Friday, February 22, 2008

Accessing Healthcare, Part 1

[Welcome Industry Radar readers!]

We start today's lesson with a rebus:
Snowblower + icy driveway + gravity = broken (right) wrist
In my own defense, the polite and efficient ER doc informed me that there were four(!) other Y-chromosome types in the ER, at the same time, with comparable (and identically acquired) injuries.
Regular readers know that we recently switched to an Aetna HDHP/HSA; this post (and perhaps one or two others) will serve as a real-life, real-time assessment.
In the event, I was transported to the nearest hospital (a gorgeous, brand-spanking new, state-of-the-art facility). It was VERY cool:
First, I was assigned my own room (complete with sliding-glass doors, ala Dr House). The admitting person came to me: she wheeled in a cart (complete with PC, HD monitor, scanner and printer) and got my vitals: insurance card, co-pay, mother's maiden name, grandfather's trust number, you know.
She printed off the appropriate forms, stuck them in a clipboard, handed that to me, and said "sign here, please." I looked at her, then at my swollen and painfully mis-shaped wrist, and observed sagely: "you have to be kidding! "
But she wasn't; she nicely told me to use my left hand and "do my best." So I scribbled something illegible, and handed it back (but not before my youngest stood up, examined the signature and exclaimed: "really, Dad, it's no worse than your regular handwriting." She's her mother's daughter).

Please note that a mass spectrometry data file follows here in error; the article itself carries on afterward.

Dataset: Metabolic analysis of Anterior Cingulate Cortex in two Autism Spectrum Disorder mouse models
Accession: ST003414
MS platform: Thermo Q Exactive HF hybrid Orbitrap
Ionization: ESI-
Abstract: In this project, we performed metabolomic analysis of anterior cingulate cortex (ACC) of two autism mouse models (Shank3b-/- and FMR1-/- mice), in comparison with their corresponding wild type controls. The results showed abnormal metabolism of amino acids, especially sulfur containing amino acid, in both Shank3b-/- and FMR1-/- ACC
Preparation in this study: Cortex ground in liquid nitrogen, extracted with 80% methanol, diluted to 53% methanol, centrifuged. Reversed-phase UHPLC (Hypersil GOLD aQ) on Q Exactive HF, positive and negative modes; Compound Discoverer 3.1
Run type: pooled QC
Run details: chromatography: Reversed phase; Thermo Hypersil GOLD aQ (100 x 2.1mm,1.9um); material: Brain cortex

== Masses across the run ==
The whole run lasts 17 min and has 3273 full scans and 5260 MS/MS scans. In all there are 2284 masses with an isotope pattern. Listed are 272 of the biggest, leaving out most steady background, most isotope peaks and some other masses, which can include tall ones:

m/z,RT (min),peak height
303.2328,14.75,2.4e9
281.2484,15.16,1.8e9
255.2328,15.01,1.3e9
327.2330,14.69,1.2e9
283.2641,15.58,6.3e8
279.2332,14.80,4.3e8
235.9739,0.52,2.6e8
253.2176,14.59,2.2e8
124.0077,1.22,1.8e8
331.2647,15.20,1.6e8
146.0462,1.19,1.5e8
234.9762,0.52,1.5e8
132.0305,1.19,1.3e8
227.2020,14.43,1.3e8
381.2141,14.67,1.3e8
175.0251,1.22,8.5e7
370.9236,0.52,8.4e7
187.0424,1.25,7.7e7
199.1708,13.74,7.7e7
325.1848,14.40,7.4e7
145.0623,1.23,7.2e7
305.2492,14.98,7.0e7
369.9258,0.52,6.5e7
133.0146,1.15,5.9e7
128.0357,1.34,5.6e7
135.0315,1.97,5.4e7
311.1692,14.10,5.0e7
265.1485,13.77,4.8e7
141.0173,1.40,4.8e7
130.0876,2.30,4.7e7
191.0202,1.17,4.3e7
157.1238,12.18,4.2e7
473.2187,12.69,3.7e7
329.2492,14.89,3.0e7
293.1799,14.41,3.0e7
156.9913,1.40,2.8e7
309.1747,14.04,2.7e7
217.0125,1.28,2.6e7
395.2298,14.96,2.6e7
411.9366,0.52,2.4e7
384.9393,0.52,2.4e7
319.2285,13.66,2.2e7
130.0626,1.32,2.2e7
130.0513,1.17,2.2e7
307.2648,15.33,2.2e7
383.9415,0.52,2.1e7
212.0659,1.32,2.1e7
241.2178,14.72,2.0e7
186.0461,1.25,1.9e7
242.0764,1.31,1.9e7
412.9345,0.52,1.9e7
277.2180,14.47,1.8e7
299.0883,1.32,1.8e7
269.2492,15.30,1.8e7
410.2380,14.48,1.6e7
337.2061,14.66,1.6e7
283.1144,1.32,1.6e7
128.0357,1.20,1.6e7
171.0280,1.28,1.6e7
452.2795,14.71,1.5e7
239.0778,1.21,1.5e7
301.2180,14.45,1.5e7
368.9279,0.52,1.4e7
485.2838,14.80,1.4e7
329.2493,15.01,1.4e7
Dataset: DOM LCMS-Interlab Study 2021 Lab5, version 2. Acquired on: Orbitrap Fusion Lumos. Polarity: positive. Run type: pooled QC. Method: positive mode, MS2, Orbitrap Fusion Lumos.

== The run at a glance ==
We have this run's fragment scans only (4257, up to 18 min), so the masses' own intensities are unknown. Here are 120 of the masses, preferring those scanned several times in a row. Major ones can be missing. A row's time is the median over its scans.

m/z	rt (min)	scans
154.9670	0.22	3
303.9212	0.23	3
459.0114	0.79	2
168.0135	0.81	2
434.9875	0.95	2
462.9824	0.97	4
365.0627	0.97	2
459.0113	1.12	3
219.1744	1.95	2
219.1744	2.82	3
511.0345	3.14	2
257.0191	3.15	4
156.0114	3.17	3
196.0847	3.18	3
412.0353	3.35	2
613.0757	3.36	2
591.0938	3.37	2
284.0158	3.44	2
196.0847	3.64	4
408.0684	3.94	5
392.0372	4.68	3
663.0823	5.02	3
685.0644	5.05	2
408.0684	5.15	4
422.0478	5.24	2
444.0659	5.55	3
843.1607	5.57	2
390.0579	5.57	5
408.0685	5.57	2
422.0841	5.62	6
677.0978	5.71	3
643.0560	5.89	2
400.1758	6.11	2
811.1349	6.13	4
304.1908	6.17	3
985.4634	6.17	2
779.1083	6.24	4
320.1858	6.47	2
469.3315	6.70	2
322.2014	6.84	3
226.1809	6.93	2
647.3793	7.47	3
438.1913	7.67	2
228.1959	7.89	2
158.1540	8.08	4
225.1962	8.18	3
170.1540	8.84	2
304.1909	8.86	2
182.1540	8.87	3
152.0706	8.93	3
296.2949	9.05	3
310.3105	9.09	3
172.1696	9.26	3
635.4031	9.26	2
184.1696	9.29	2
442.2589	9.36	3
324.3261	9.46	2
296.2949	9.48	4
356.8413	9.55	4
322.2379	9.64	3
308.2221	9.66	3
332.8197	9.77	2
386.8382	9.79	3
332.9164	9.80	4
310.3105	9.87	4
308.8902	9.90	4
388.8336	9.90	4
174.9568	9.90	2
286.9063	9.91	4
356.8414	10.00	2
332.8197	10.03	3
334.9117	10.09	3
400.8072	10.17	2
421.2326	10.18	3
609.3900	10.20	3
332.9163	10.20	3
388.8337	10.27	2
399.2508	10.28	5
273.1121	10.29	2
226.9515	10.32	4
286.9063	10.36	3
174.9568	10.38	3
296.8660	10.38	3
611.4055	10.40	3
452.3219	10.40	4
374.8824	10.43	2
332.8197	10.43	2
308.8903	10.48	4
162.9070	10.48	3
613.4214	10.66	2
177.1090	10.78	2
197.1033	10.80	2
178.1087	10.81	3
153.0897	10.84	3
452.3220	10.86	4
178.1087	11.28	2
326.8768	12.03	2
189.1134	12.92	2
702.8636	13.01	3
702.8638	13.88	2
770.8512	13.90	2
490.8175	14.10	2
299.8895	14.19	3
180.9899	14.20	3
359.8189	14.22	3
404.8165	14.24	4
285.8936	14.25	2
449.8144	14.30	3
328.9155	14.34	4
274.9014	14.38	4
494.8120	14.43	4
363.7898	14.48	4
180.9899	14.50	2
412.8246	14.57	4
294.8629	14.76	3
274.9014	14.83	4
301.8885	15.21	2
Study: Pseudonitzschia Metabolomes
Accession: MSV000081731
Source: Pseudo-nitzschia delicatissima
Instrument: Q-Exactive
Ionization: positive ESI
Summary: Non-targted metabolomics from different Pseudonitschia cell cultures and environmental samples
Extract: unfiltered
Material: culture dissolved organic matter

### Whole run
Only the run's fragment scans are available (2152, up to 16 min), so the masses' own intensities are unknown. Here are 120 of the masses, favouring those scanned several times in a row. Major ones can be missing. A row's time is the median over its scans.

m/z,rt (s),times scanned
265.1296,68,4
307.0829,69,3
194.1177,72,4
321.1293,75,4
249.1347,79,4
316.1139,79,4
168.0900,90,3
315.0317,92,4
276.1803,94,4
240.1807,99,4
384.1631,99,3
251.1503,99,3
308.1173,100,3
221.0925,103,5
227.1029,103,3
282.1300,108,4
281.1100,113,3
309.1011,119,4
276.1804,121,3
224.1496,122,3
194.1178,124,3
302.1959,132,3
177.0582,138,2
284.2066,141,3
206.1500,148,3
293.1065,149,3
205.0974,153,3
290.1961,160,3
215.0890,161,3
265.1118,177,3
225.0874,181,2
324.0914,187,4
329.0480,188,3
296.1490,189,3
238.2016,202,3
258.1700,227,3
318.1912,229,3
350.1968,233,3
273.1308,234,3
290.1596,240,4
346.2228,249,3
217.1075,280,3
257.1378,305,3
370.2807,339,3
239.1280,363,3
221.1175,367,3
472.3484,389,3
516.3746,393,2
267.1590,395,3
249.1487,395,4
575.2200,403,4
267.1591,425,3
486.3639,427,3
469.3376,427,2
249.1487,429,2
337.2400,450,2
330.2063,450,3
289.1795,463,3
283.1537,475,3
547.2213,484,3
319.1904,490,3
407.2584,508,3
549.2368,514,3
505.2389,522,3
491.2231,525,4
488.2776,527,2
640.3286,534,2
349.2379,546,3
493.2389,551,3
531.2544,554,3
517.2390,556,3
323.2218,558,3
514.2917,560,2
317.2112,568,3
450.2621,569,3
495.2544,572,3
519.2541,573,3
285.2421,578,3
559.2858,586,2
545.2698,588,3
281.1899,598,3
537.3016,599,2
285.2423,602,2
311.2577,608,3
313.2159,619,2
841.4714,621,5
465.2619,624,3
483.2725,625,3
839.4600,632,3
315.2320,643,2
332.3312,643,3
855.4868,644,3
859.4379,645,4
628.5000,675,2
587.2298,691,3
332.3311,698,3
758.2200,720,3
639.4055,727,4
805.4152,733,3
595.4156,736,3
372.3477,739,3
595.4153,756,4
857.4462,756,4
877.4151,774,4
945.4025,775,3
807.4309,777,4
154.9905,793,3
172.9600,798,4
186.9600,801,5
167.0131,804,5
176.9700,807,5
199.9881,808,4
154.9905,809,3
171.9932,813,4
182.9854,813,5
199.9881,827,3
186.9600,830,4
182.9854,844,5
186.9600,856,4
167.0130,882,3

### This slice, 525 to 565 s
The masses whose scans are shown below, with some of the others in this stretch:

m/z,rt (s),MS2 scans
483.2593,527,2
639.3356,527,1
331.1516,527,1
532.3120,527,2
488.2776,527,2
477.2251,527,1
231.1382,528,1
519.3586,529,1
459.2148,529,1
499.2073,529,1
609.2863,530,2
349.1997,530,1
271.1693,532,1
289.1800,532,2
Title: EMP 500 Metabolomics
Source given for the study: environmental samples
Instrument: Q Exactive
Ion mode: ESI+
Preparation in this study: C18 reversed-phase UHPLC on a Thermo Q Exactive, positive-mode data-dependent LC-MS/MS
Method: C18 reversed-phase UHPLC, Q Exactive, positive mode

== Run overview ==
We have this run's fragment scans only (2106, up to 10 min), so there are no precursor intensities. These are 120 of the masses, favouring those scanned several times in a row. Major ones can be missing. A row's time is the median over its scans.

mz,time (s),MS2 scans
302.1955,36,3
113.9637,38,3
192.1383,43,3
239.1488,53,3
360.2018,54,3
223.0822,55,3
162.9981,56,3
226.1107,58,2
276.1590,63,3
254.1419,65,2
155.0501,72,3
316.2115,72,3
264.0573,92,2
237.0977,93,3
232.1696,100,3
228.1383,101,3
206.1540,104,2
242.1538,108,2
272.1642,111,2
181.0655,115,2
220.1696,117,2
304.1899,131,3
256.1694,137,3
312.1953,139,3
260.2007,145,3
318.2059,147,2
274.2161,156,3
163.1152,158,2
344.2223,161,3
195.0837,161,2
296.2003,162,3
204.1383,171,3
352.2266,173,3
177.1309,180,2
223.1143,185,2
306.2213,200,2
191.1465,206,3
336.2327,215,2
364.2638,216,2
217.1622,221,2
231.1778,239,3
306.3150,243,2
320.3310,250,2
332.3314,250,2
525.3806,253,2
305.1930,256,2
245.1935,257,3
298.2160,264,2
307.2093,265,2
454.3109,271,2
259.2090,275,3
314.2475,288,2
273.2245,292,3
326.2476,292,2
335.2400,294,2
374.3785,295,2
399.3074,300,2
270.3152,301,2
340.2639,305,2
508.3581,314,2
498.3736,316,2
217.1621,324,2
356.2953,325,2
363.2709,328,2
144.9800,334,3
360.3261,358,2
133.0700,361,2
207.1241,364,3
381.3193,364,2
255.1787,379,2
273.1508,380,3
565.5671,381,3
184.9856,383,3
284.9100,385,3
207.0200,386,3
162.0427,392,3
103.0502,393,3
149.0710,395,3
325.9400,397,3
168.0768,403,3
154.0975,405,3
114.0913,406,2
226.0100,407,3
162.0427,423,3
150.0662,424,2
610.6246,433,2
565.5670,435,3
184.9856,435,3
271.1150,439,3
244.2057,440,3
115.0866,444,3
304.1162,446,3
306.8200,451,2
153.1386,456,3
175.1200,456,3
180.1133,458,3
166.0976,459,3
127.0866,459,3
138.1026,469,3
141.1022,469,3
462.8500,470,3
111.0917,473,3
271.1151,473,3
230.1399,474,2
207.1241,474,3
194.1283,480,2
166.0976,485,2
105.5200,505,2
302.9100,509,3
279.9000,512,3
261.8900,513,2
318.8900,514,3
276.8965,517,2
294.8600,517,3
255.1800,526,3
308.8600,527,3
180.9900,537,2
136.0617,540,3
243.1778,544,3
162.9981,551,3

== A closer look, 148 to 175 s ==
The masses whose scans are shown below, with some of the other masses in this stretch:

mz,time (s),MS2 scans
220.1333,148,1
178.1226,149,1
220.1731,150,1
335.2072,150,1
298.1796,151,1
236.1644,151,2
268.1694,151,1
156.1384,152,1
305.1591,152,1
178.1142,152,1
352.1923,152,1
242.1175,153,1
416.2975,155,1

Then it was time for x-rays. But, they didn't wheel me to radiology, they wheeled the x-ray machine to my room! Wow.
To no one's surprise, the x-ray confirmed a broken wrist. Great.
And then came the question: do you want the on-call orthopaedic surgeon? Of course not. Dr Bob referred me to a pre-eminent hand specialist (at some point, I truly expect to be told "oh, I can't do that: you need a pinkie specialist!").
But that's another post [ed: well, we should hope so].
What I found so intriguing was the efficient (but not-impersonal) workflow: every person brought the supplies, equipment and expertise necessary for their task. I didn't feel rushed, but neither did I feel as if the wait was endless.
At some point in the next few weeks, I'll receive my EOB (Explanation of Benefits) which will list all of the medicine that was committed upon me, how much the hospital charged for said services, how much the insurance will allow them to charge, and (finally) how much I owe. When it comes, I'll share it with you, along with the strategy we'll use to pay for it.
(And yes, I typed this with my left-hand, and two vicodin's)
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